By: Liz Ivkovich, Sustainability Office.
When a piece of trash falls on a Bangalore street, it becomes the property of the Indian state. Because of this transition of ownership, the low-caste citizens who collect, sort, and recycle the city’s trash are undertaking a criminal act. These waste-pickers are subject to frequent police harassment, even though Bangalore relies on their labor to manage the 5000+ tons of garbage produced each day by its residents.
But times are changing. As middle class environmental activists in Bangalore lobby to reduce and to recycle waste, they are also working with waste-pickers to bring about better living conditions. Dr. Manisha Anantharaman has spent years studying how these different social groups leverage sustainability challenges to advance a more just society for all. On Nov. 29, 4:00 pm, ASB 210, Anantharaman will share this hopeful story for the Global Change and Sustainability Seminar Series.
“There is so much research in urban India that talks about conflict between middle class groups and poor groups, and there is good reasons for that,” Anantharaman stated. “But one thing that was made clear to me very early on by my community partners is that they were trying to work together. They said “Don’t come in here just to stir everything up. Because you are not going to deal with that mess after you leave. Work with us to help us best understand how we can collaborate.’”
The community partner she references is Hasirudala (‘Green Force’ in English), an organization of waste-pickers and informal waste workers in Bangalore. When middle class environmental activists brought a piece of legislation to the Indian high court to institute recycling and composting infrastructure, they also included municipal orders that would legalize the occupation of Hasirudala waste-pickers. Thanks to this alliance, Hasirudala members now carry identity cards, which allow them access to health insurance, public education, and safety from police harassment.
Researching these alliances is deeply personal for Anantharaman. She grew up in India at a time when the country was changing very rapidly; a newly liberalized economy had sparked massive expansion and environmental change in India’s urban centers. Her graduate studies at UC Berkeley using genomics to understand how soil microbial communities in the Colorado Rockies respond to climate change were shortly disrupted by a startling realization.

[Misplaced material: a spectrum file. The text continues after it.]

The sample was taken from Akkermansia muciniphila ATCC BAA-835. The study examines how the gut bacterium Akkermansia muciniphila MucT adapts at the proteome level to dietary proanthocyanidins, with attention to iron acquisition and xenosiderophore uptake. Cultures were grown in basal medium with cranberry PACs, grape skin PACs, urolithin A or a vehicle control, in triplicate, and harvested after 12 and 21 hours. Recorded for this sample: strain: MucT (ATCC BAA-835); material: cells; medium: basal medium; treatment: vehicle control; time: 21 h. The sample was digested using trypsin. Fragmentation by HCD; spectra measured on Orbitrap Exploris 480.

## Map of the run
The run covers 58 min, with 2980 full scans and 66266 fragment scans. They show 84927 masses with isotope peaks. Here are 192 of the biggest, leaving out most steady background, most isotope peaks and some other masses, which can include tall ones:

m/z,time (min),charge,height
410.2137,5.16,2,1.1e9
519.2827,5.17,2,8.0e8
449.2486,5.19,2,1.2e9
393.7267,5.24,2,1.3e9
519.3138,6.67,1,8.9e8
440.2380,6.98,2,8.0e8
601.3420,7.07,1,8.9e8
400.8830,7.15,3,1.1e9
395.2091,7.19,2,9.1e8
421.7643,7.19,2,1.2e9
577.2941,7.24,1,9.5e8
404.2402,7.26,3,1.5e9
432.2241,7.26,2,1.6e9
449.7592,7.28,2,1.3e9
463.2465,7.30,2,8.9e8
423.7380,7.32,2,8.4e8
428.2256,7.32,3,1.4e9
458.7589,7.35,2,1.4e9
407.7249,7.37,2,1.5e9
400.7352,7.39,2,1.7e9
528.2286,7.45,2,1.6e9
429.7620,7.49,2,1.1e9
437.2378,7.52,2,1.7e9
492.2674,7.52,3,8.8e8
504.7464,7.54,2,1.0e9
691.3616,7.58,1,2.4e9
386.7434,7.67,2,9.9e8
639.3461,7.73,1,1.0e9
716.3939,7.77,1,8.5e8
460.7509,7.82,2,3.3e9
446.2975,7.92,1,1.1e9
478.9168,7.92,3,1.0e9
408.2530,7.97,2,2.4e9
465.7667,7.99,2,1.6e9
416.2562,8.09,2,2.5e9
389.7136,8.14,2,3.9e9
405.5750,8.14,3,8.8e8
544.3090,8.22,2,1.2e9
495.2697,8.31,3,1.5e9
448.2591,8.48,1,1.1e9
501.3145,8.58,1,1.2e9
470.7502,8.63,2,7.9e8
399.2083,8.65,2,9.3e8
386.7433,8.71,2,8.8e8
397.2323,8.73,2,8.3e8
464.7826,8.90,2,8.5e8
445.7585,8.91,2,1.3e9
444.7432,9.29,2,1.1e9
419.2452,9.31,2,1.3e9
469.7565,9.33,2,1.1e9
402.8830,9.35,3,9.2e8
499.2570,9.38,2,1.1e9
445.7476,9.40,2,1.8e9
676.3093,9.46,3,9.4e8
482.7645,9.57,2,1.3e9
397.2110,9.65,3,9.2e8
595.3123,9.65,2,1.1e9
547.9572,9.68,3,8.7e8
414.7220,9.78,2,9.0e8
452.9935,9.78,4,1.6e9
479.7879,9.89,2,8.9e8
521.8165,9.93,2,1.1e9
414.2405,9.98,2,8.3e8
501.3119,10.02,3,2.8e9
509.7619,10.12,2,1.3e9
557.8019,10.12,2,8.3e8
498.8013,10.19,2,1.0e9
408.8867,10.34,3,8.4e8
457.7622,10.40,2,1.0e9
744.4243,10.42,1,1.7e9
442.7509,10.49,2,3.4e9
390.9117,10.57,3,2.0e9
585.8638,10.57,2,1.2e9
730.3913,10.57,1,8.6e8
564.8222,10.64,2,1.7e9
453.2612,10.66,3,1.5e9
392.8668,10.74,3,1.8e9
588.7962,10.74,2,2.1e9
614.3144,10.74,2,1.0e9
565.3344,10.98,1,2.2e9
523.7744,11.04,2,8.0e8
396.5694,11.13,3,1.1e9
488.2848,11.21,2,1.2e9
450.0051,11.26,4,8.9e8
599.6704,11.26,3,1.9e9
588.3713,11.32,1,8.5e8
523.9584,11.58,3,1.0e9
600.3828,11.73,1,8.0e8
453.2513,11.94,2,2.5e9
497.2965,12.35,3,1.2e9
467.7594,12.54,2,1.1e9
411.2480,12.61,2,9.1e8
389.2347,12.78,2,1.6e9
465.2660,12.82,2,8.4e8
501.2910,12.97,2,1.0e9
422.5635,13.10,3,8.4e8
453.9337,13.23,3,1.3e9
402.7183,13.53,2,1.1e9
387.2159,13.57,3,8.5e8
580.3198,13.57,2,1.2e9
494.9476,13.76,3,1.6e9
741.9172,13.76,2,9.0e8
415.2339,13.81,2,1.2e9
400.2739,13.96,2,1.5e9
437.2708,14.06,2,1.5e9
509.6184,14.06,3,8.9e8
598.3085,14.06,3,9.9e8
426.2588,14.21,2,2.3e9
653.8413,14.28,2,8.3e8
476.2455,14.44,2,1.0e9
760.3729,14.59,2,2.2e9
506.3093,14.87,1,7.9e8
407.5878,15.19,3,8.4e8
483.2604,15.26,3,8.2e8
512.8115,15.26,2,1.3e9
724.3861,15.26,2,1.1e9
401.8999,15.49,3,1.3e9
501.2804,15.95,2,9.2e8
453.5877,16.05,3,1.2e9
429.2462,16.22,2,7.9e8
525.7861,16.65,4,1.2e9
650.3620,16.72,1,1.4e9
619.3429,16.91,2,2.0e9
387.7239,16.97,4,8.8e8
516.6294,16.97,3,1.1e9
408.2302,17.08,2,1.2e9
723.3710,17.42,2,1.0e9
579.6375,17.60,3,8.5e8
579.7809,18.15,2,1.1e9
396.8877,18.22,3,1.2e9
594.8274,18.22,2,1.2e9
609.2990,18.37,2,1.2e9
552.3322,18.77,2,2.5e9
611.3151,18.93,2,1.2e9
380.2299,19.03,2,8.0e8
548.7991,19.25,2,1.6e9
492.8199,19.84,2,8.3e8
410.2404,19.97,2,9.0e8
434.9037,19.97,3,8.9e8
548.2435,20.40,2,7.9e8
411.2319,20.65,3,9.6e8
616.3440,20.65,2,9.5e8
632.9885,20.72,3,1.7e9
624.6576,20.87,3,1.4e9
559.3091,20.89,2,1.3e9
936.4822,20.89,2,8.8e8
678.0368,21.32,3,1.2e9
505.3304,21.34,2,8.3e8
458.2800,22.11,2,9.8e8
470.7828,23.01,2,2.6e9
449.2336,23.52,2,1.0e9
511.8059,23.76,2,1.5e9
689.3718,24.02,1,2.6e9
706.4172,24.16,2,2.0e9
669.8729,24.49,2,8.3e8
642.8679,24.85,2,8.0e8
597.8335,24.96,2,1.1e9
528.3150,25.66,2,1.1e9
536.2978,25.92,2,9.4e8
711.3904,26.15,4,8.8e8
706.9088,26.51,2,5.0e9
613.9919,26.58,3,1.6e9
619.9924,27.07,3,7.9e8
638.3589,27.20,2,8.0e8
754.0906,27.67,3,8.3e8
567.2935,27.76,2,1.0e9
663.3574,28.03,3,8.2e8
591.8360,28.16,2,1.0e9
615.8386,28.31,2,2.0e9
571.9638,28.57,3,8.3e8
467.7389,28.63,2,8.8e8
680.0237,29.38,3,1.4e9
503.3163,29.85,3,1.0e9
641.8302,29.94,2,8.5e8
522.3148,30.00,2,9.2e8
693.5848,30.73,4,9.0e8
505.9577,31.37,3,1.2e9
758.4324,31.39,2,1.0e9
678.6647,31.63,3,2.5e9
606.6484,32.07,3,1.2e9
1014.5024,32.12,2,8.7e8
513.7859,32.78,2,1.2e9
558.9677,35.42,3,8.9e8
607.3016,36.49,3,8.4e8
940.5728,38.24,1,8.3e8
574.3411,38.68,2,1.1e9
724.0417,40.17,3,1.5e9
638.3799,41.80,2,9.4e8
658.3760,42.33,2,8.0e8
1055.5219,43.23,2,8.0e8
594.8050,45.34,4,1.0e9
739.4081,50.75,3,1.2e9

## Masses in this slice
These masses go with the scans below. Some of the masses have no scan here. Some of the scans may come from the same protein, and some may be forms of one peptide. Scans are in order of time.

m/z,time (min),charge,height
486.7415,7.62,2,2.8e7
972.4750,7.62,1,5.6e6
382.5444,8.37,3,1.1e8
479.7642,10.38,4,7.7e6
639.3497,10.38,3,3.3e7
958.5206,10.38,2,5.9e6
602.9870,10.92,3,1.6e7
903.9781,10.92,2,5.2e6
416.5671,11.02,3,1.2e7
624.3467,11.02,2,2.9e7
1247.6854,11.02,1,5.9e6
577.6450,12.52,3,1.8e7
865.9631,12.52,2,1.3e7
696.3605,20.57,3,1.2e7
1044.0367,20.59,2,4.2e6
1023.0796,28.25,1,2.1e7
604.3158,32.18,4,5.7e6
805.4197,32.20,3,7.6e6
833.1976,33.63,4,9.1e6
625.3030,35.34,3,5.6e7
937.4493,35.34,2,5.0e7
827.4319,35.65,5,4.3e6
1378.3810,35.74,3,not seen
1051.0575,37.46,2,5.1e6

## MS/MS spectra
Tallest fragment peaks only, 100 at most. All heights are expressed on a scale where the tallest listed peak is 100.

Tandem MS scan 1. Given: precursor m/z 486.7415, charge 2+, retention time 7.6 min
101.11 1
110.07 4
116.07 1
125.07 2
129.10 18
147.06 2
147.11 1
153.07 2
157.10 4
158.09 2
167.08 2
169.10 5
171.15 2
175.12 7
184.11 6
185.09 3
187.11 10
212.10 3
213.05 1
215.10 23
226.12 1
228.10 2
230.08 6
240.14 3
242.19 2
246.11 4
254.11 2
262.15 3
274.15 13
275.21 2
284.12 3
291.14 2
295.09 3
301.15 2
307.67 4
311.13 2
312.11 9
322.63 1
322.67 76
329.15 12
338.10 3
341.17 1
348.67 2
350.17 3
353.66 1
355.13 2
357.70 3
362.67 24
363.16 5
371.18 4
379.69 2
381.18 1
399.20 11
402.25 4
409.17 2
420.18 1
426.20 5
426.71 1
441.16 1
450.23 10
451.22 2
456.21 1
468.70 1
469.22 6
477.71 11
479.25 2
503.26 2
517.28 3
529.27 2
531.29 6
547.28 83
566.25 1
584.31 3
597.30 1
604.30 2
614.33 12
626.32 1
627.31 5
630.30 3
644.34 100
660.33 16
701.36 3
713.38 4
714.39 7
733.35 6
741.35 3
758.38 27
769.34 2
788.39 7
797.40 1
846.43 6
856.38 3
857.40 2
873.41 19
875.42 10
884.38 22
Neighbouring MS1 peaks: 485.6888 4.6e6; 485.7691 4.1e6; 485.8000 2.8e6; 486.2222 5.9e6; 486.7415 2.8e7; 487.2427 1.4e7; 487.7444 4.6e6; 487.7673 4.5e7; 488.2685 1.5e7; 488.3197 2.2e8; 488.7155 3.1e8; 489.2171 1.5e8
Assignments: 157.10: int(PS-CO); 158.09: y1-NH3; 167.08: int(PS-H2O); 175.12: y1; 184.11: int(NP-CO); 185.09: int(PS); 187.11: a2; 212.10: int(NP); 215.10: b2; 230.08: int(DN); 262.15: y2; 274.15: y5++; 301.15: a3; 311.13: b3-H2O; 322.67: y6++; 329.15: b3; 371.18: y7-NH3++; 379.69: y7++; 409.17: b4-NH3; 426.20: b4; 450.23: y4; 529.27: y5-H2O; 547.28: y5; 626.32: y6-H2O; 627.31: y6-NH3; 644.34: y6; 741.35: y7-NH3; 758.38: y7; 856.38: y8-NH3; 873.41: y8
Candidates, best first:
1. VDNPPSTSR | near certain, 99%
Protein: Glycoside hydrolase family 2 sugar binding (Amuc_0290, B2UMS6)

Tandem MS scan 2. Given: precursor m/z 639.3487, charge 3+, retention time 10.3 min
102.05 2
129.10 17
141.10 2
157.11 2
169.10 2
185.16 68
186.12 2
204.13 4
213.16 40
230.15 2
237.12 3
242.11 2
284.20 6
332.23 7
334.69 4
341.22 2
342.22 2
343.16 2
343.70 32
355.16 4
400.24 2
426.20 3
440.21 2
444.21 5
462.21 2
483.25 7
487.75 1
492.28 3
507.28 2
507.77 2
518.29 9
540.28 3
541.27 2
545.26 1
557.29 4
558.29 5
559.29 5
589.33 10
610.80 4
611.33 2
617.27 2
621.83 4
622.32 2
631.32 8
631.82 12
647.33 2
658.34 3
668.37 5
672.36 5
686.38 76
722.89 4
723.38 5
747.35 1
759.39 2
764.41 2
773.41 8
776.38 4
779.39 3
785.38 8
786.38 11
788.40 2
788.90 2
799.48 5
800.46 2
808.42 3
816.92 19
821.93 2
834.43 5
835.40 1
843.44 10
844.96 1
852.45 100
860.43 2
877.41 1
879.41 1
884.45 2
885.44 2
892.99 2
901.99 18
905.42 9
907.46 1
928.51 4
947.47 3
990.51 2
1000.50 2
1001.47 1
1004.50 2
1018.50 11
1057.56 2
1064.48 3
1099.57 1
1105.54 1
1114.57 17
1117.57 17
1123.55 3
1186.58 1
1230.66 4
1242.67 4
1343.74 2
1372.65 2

“I went back to India one winter, and I became aware of some citizens’ movements trying to address environmental issues, particularly around waste,” Anantharaman explained. “I began to kind of hang out with these folks, and through that I realized that within me, I had these really deep burning questions about urban India and its environmental consequences.”
Anantharaman switched research tacks, reinventing herself in a community-engaged ethnographic study with Hasirudala. She became an active participant in Hasirudala’s work, writing grants and materials for their campaigns. She also worked with middle class environmental groups, going back and forth between various organizations. As an academic and activist, supporting these communities and writing with them enhanced her research. Anantharaman believes that this kind of research driven by a politics of possibility, rather than just centered on deficit and dispossession, is essential for the future of the sustainability movement.
“We need to tell more complex stories about sustainability, and what is required for sustainability,” Anantharaman stated, “stories that are informed by case studies and sustainability movements in non-US, non-Western contexts.”
Learn more on Tuesday, Nov. 29, 4:00 pm, ASB 210.